Ilia Belorukov has issued numerous releases over the past fifteen years, covering a wide range of approaches though one might say they fall generally somewhere between free improvisation of a post-AMM variety (he's worked with Keith Rowe among many others) and electronics (some of which, presumably, is freely improvised). This collection, four relatively brief pieces (between seven and nine minutes long) recorded between 2017 and 2020, uses a boatload of different instrumentation, acoustic and electric, but centers on drones, specifically drones embedded in larger environments, whose sounds are heard pretty much throughout, overtly and subtly. It's also quite approachable music.
At times, this listener was reminded of the approach used around the turn of the century by musicians like Günter Müller, who combined electronic drones with glitchy elements and regular or semi-regular pulses. The opening track, 'If He Had Been There He Could Not Have Seen' falls very much into this category, a rich, throbbing drone adorned with clicks and sizzles that surges steadily along, almost luxuriant, with faint traces of the external world vaguely heard. 'He Stood There for a Bit' uses what almost sounds like a church organ, though none is listed in the credits, maintaining a single low chord, again pulsing, embedded in a larger room with difficult to decipher sounds, possibly including very breathy alto sax whispers. Soon, slightly ominous, hard clicking footsteps are heard; one has the humorous impression it might be a local official striding over to see what all the racket is about — very engaging. The organ's pitch is raised, the saxophone (fluteophone?) dovetails in, as generally higher ancillary sounds are heard.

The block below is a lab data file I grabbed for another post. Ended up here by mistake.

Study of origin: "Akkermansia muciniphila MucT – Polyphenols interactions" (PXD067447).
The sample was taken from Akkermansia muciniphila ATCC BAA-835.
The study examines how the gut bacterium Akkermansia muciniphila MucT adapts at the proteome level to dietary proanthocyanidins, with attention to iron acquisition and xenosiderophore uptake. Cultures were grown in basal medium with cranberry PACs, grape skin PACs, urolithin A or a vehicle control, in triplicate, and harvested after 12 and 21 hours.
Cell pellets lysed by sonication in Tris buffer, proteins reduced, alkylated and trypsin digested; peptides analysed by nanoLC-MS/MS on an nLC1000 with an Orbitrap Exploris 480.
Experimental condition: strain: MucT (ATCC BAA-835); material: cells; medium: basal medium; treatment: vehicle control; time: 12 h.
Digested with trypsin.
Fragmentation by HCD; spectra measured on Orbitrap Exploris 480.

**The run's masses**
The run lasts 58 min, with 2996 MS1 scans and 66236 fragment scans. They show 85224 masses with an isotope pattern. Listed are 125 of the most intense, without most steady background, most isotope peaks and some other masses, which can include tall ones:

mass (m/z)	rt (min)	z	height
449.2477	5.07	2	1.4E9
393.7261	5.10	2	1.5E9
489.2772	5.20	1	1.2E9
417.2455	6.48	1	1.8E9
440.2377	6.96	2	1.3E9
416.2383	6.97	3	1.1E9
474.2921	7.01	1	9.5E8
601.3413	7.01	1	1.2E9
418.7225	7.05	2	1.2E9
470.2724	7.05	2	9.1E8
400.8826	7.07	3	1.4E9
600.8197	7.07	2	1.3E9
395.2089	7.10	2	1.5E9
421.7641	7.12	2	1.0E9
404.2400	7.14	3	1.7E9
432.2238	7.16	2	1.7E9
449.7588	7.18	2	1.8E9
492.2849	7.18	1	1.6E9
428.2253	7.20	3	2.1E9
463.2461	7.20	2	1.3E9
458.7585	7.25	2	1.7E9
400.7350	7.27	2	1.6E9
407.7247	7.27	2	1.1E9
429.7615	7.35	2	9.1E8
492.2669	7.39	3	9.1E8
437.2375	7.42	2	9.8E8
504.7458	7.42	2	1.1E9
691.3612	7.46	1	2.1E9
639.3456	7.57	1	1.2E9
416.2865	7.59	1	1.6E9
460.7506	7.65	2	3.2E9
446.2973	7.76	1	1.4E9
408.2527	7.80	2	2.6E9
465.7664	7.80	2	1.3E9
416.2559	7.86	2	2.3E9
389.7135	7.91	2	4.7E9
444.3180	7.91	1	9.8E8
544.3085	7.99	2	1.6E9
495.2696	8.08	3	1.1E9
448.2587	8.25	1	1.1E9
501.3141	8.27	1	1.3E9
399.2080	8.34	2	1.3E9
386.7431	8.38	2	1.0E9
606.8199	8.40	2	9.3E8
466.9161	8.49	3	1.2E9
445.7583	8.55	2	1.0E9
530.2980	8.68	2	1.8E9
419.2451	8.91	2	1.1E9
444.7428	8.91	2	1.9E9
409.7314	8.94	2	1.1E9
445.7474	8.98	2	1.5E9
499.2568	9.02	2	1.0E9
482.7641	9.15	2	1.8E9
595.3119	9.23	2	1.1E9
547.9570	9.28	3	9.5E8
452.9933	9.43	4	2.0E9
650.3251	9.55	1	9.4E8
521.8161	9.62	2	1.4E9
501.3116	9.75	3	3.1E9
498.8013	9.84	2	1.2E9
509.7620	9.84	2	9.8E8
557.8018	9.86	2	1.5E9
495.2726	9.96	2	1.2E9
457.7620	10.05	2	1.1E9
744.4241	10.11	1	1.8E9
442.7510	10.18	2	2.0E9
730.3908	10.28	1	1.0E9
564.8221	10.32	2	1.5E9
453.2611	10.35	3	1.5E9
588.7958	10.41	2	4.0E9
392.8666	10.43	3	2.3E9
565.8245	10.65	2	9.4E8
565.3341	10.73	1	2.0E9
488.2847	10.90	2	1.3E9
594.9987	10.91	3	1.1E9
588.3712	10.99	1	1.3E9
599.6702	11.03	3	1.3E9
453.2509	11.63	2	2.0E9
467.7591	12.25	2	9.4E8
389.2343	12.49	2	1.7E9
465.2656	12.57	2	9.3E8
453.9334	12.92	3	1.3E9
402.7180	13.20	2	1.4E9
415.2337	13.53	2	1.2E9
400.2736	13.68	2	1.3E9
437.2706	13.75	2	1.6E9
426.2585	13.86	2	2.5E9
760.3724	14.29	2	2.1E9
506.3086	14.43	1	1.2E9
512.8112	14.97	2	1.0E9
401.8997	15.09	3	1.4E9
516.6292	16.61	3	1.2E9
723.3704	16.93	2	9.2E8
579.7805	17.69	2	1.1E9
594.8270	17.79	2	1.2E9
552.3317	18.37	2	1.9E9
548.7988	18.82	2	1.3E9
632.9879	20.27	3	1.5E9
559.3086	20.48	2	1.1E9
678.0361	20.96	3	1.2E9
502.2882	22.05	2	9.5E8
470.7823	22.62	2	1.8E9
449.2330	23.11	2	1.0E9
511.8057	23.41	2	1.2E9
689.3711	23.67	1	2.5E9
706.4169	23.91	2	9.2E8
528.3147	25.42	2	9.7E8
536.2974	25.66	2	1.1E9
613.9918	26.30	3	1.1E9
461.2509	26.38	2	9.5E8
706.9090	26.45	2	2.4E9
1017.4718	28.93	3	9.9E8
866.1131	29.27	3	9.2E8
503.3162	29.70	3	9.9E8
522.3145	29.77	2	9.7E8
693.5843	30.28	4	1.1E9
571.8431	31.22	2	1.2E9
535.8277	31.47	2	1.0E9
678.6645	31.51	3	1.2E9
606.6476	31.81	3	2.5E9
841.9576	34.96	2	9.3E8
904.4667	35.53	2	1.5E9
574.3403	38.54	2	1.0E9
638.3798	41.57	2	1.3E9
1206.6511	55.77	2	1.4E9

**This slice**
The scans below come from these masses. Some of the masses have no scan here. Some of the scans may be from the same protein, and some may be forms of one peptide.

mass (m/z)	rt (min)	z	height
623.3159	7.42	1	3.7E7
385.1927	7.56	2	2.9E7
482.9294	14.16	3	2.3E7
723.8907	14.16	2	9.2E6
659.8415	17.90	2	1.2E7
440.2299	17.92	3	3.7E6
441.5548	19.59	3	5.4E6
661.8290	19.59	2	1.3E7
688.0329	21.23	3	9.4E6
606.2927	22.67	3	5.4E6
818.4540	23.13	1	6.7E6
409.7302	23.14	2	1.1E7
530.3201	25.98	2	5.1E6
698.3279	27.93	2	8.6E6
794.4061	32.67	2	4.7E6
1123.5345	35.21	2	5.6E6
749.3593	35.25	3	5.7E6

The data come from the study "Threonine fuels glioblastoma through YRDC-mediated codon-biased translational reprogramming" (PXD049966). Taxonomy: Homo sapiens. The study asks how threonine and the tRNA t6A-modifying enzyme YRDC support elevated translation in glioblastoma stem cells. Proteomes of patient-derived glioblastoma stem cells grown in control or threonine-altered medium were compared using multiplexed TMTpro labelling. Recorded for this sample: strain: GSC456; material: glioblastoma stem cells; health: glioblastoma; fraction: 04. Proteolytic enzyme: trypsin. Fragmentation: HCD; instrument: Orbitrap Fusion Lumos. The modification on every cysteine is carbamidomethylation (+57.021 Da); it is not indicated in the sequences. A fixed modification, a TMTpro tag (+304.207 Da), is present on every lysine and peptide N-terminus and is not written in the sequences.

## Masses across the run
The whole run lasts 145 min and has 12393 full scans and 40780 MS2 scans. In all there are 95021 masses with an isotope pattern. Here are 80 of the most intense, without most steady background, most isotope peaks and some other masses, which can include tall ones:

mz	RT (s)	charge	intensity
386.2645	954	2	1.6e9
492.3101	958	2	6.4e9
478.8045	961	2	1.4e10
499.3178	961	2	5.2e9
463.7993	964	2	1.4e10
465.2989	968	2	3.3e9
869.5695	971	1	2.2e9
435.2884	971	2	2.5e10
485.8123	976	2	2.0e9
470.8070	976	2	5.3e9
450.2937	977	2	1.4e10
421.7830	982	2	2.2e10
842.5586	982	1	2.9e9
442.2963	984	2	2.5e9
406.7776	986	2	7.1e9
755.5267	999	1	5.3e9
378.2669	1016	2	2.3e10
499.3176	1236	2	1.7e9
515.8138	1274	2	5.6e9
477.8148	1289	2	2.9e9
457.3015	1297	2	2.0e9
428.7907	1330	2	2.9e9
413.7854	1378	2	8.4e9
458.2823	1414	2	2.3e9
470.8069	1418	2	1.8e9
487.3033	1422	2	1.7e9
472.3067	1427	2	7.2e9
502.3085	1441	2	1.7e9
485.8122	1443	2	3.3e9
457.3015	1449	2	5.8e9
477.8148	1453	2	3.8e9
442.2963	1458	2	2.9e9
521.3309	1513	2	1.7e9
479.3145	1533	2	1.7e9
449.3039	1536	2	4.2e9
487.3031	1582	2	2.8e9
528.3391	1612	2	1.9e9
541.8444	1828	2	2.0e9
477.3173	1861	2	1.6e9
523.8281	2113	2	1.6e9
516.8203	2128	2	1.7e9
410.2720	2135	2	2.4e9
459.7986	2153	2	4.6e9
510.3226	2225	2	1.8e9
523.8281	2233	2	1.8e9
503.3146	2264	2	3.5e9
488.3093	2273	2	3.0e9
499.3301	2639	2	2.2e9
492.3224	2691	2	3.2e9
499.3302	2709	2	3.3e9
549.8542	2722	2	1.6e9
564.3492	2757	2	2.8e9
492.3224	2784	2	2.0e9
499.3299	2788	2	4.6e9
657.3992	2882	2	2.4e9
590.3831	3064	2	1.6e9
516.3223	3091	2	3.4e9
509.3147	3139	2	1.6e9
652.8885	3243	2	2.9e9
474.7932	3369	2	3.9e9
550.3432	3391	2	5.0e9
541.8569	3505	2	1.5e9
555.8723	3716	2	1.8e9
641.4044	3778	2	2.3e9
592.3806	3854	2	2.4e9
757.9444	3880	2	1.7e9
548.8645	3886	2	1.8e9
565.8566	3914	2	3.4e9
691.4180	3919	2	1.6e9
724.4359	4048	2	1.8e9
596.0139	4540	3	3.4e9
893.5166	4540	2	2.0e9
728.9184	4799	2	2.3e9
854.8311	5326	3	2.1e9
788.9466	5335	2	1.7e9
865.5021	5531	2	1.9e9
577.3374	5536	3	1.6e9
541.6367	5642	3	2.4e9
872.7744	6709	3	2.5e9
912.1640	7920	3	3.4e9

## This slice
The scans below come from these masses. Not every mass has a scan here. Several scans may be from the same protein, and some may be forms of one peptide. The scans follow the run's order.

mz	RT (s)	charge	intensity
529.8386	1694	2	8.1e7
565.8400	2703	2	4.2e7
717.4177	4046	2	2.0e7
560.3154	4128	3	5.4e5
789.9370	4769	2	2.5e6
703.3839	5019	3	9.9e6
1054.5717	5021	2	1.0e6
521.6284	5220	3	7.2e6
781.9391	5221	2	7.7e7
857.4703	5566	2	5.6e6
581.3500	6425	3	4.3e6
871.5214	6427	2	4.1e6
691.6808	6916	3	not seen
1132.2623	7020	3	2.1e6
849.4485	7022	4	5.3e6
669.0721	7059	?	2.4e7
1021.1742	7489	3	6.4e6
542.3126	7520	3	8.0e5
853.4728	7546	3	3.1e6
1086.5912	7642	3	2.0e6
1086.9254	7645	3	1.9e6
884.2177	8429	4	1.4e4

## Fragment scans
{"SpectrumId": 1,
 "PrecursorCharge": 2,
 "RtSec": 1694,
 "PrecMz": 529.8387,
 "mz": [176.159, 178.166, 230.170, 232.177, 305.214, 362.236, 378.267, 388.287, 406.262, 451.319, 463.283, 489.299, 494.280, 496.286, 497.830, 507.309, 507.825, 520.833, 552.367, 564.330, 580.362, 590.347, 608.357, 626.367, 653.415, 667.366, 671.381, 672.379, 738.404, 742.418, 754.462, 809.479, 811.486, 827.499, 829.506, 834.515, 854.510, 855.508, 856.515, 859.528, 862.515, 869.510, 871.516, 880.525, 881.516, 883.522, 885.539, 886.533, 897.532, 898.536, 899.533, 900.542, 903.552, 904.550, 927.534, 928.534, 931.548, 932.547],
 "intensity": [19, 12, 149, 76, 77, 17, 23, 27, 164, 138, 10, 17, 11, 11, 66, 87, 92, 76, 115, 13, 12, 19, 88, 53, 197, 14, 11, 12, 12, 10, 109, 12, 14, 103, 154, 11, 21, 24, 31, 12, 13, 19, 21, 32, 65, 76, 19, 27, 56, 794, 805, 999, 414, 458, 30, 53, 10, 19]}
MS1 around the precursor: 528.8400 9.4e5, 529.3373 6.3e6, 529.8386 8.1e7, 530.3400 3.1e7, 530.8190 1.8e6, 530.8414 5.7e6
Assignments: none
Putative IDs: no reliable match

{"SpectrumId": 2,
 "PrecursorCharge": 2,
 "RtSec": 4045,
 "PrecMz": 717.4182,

Back to a darker, fuzzier electronic drone for 'Nobody Stirring', fluttering bird wings and indistinct voices surrounding. The prickly drone has a lower, more organ-like resonance buried beneath it, a contrast that's quite delicious, more so when it morphs into a deeper, burlier growl that carries to the end. Finally, in 'It Could Have Been Anybody', Belorukov's contribution, a pulsating drone, is at first almost lost among the ambient sounds of footsteps, engines, echoey voices and other impossible-to-determine elements, reminding me a little of a Max Neuhaus installation. The pulses gain some prominence, causing one to imagine curious glances from passers-by. Some rather surprising, looping synth tones emerge, the loops eventually spiraling out into the surrounding space, becoming subsumed in the environment.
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